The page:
In classic backpacker style, we booked an 11pm train to be able to enjoy the whole day in Agra and then still get a half day in Varanasi (ETA 12 pm the next day), however, after our departure was delayed by 5 hours and our arrival by nearly 9 hours, India showed us that planning was for rookies! Trying to maintain “inner zen” we waited first in the ticket office’s private rooms and then when that closed at midnight, the First Class waiting rooms next to the platform (despite a sleeper class ticket, we just paid Rs100 and it was all good) until after 4:30 am and then again as we watched our arrival time get later and later.
Our A/C three tier ride from Varanasi to Agra - the train was delayed by more than 5 hours Our A/C three tier ride from Varanasi to Agra – the train was delayed by more than 5 hours

Luckily, given that it is the ultimate tourist route, there were heaps of foreigners which made for good company! As it was so late when we boarded, our value for a good night’s sleep was raised dramatically and we found a conductor on the AC carriages to upgrade us—a very easy procedure! To compare the two, it is exactly the same layout (open plan, triple bunks) with AC, but at a greater cost the atmosphere is a lot calmer and the greatest bonus—sheets and blankets are included!
Again, it is impossible to definitively say what your journey will be like on a train, but the law of averages say that you will be delayed at some point in your trip! Also, if one compares to bus trips, your choice of food is far greater as you have chai and thali wallahs constantly coming through the carriages and the ability to jump off at any of the stops and grab a bite (the train tends to wait at least 10 minutes at each station, and it starts again so slowly that it is easy to jump back on) means that you have an array of goods to choose from!
Toilet in the train was exactly the same in sleeper and 3 AC (but the latter did have a western style one on offer too).
Loos on Indian trains Loos on Indian trains

Views on safety for women while travelling by bus and train

Finally, as three females, it is worthy to mention our feeling of safety throughout the trip. In terms of baggage, I was more than comfortable to have my big bag put in the holdall in the belly of the bus (obviously having my important goods with me), and on the train I just had it on the bed. When it comes to personal safety, I can honestly say that I never felt threatened at any time, however be prepared for constant gawking! The best advice I can give is always try and get an “upper” berth in trains, as it will guarantee you some personal space (as the bottom bunks require you to share seating with the upper bunks) and provide some distance between the thoroughfare of the aisles!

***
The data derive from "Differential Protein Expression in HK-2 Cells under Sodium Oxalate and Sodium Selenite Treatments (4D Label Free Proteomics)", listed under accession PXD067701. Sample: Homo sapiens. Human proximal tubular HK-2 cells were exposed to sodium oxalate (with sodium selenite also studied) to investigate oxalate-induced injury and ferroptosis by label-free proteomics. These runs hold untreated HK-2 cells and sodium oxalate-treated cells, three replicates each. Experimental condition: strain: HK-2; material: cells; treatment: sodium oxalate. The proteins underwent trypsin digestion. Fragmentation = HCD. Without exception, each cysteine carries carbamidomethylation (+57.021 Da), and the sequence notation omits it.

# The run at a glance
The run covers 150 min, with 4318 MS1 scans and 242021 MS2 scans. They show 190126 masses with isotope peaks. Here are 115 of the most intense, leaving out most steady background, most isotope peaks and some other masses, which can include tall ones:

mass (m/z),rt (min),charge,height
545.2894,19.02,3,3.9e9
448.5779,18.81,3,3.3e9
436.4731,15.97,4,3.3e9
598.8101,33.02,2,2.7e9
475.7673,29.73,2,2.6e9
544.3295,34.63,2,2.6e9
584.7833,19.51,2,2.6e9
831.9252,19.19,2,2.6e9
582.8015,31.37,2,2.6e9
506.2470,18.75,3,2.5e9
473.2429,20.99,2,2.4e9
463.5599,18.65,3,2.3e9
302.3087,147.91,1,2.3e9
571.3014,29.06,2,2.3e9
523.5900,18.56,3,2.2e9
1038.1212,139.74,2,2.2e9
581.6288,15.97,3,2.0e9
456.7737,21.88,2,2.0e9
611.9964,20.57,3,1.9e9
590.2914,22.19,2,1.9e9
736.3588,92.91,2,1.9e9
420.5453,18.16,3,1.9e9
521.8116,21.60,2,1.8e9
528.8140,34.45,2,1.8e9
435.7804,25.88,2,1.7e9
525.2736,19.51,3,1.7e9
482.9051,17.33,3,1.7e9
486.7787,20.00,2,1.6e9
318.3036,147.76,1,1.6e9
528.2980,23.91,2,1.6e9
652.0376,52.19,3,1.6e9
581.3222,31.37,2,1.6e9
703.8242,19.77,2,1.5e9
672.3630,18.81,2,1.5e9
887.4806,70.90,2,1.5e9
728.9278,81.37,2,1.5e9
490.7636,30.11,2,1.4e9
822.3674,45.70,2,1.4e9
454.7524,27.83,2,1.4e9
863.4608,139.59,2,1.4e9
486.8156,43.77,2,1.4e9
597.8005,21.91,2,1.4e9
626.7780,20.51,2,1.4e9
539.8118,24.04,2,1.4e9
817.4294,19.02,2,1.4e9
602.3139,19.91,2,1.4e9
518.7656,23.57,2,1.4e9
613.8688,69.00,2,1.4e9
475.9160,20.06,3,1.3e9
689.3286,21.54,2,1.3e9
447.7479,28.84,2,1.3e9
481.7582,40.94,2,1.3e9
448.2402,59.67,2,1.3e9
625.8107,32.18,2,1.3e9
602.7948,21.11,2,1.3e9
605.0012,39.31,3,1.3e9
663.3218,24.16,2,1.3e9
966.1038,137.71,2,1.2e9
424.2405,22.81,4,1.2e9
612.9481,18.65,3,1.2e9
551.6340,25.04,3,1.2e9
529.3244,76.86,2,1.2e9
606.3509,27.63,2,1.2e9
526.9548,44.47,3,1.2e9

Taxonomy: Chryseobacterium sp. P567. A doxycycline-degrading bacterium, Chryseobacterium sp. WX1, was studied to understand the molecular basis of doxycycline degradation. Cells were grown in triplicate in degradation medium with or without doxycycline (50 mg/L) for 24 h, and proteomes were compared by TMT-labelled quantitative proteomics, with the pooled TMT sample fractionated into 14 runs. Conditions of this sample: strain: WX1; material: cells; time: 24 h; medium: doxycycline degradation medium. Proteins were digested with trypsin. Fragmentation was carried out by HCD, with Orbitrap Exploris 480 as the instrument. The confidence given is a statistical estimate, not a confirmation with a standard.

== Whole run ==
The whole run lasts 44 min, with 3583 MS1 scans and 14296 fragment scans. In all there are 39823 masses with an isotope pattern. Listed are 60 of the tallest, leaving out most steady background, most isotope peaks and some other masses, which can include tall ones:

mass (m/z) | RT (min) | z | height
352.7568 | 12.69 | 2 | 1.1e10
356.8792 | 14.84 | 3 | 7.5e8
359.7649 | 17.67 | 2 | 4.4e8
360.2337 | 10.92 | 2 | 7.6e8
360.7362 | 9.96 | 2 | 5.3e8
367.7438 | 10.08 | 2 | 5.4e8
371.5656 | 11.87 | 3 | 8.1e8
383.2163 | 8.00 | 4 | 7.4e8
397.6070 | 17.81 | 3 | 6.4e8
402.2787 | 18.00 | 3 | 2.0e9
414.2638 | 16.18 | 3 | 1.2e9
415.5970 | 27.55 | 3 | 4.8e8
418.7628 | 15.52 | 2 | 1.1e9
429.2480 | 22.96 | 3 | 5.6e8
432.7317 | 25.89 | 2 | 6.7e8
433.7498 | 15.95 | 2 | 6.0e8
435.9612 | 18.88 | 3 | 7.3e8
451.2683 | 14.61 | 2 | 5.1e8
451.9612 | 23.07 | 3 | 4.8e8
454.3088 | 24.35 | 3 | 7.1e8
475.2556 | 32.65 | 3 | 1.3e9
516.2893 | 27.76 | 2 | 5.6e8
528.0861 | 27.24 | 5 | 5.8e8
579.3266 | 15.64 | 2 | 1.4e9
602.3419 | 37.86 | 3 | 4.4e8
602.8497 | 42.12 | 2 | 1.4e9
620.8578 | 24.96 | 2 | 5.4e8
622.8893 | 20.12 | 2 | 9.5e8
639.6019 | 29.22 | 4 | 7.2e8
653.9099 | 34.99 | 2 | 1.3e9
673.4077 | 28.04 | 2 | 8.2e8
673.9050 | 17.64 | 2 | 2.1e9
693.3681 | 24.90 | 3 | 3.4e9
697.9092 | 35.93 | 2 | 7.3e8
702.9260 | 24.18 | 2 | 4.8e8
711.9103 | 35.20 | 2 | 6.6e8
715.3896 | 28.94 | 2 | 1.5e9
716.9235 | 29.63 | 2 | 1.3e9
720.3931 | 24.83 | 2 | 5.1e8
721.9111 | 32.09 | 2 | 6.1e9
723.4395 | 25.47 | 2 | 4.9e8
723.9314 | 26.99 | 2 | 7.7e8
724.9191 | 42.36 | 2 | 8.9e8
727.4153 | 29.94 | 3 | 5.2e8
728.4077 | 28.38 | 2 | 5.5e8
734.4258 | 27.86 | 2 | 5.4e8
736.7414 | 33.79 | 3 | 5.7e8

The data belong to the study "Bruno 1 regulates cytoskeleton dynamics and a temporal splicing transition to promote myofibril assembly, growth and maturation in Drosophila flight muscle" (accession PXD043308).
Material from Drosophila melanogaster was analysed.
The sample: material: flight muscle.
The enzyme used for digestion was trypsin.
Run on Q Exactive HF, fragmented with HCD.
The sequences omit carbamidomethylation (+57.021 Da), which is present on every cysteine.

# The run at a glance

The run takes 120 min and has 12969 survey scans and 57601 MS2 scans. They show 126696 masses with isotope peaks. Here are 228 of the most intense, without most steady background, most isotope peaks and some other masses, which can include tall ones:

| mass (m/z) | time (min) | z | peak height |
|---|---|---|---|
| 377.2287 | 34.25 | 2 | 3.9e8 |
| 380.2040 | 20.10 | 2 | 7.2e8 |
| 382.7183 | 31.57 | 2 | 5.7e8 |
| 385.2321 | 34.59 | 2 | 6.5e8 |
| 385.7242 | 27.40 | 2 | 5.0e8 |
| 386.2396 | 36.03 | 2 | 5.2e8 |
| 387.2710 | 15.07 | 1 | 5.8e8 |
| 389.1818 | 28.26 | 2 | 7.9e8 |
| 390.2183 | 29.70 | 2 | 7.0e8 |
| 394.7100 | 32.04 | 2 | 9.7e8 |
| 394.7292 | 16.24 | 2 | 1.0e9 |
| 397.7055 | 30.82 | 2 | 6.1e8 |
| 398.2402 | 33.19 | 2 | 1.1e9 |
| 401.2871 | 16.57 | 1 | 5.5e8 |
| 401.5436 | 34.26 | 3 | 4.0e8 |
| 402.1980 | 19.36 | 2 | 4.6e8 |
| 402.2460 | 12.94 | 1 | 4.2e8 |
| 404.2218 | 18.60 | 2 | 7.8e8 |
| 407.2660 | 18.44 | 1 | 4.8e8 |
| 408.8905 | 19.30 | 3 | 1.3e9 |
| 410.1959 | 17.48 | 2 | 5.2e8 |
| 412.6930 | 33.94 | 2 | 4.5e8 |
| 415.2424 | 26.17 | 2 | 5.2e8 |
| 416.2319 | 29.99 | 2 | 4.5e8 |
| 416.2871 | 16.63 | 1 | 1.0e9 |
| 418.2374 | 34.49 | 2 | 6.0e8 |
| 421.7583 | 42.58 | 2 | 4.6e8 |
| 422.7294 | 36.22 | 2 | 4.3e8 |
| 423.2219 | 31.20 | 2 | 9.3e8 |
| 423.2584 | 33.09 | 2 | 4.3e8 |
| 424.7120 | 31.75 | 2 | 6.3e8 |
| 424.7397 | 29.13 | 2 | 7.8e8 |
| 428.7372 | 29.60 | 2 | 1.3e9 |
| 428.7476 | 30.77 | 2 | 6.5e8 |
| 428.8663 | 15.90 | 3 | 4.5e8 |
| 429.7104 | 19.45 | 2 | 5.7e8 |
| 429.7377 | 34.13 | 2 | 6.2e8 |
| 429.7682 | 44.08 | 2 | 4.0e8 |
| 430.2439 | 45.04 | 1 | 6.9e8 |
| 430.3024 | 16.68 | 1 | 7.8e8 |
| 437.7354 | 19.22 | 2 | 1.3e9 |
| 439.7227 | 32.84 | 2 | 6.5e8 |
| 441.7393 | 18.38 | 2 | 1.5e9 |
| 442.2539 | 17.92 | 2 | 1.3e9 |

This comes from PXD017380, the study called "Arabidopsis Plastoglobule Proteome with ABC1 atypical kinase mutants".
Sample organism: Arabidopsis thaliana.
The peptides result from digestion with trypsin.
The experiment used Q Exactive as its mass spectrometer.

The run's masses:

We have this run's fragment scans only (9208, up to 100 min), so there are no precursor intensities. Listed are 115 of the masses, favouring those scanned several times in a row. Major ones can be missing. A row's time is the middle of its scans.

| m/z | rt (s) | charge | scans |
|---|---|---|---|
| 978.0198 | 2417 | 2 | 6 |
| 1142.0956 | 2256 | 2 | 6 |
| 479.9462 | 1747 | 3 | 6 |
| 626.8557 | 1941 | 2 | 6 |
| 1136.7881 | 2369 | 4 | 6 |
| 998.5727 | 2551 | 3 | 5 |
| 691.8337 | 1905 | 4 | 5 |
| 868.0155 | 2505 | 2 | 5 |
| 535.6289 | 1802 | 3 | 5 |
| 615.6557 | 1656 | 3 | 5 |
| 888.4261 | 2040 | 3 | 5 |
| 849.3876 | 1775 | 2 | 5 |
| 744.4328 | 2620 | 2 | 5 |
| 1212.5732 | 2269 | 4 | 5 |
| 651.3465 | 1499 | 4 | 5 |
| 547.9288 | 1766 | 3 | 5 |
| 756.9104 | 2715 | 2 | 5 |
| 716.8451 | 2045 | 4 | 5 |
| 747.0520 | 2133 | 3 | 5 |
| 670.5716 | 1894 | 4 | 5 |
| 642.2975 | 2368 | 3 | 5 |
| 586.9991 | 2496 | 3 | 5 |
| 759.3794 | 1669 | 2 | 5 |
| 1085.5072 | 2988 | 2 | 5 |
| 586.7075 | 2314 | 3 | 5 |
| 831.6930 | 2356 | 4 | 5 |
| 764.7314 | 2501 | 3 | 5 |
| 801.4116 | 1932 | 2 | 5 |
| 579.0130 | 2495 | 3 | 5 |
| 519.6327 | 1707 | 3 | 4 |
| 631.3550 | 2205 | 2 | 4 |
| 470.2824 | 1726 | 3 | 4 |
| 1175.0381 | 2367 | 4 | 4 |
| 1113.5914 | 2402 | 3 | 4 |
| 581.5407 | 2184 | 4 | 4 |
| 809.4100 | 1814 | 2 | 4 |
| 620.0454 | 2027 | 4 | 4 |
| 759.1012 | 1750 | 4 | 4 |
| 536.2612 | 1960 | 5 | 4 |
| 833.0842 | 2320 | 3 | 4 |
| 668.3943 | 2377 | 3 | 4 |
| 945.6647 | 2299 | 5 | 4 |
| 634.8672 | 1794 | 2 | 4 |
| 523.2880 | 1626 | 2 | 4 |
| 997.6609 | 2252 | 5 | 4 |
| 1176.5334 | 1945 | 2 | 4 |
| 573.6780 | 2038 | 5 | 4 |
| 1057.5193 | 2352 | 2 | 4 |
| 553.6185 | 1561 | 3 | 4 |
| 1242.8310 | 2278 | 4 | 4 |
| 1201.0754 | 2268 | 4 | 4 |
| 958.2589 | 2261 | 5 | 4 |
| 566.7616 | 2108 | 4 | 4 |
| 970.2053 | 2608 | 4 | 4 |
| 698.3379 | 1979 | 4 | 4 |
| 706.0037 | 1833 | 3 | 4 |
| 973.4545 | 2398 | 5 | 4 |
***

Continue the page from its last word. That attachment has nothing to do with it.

For the most part, booking is relatively easy (more so with buses than trains) if you have a credit card and know what you want! The best way to go though, is to have a travel agency do it for you from the onset (as it will ensure choice). Naturally you will have to weigh up the importance of flexibility vs. affordability, but if time is a constraining factor then sometimes thinking ahead of the most efficient route could be beneficial! Finally, when it comes to which class to book, although seemingly overwhelming it is actually quite easy and depends on your budget/(dis)comfort tolerance.
  • BUS: seater/semi-sleeper/sleeper are the most common categories and essentially refer to how far back the seats recline (with the last being a full on bed). The decision of AC/Non-AC tends to depend on when and where you are going: the north in winter is freezing so the idea of an AC is horrific, and even the heat is OK during overnight travel as you can just pop a window open.
  • TRAIN: general/sleeper/AC 3-tier/AC 2-tier/AC 1-tier generally have comfort levels directly proportionate to pricing. I would urge you not to go below sleeper, as general class has no seat allocation (so you can only imagine the chaos) and while I am 100% content with sleeper, sometimes circumstances require a bit more comfort than it is able to offer! More about different train classes

While we traveled independently the help provided by my travel companion’s friend’s travel agency India Someday was invaluable. Booking our Varanasi to Agra train ticket, putting us on a comfortable bus from Mumbai to Udaipur, recommending the awesome new hostel in Jaipur. If you are pressed for time and wish to have a security net while travelling in India we highly recommend them. They are unlike the traditional travel agencies you’d find.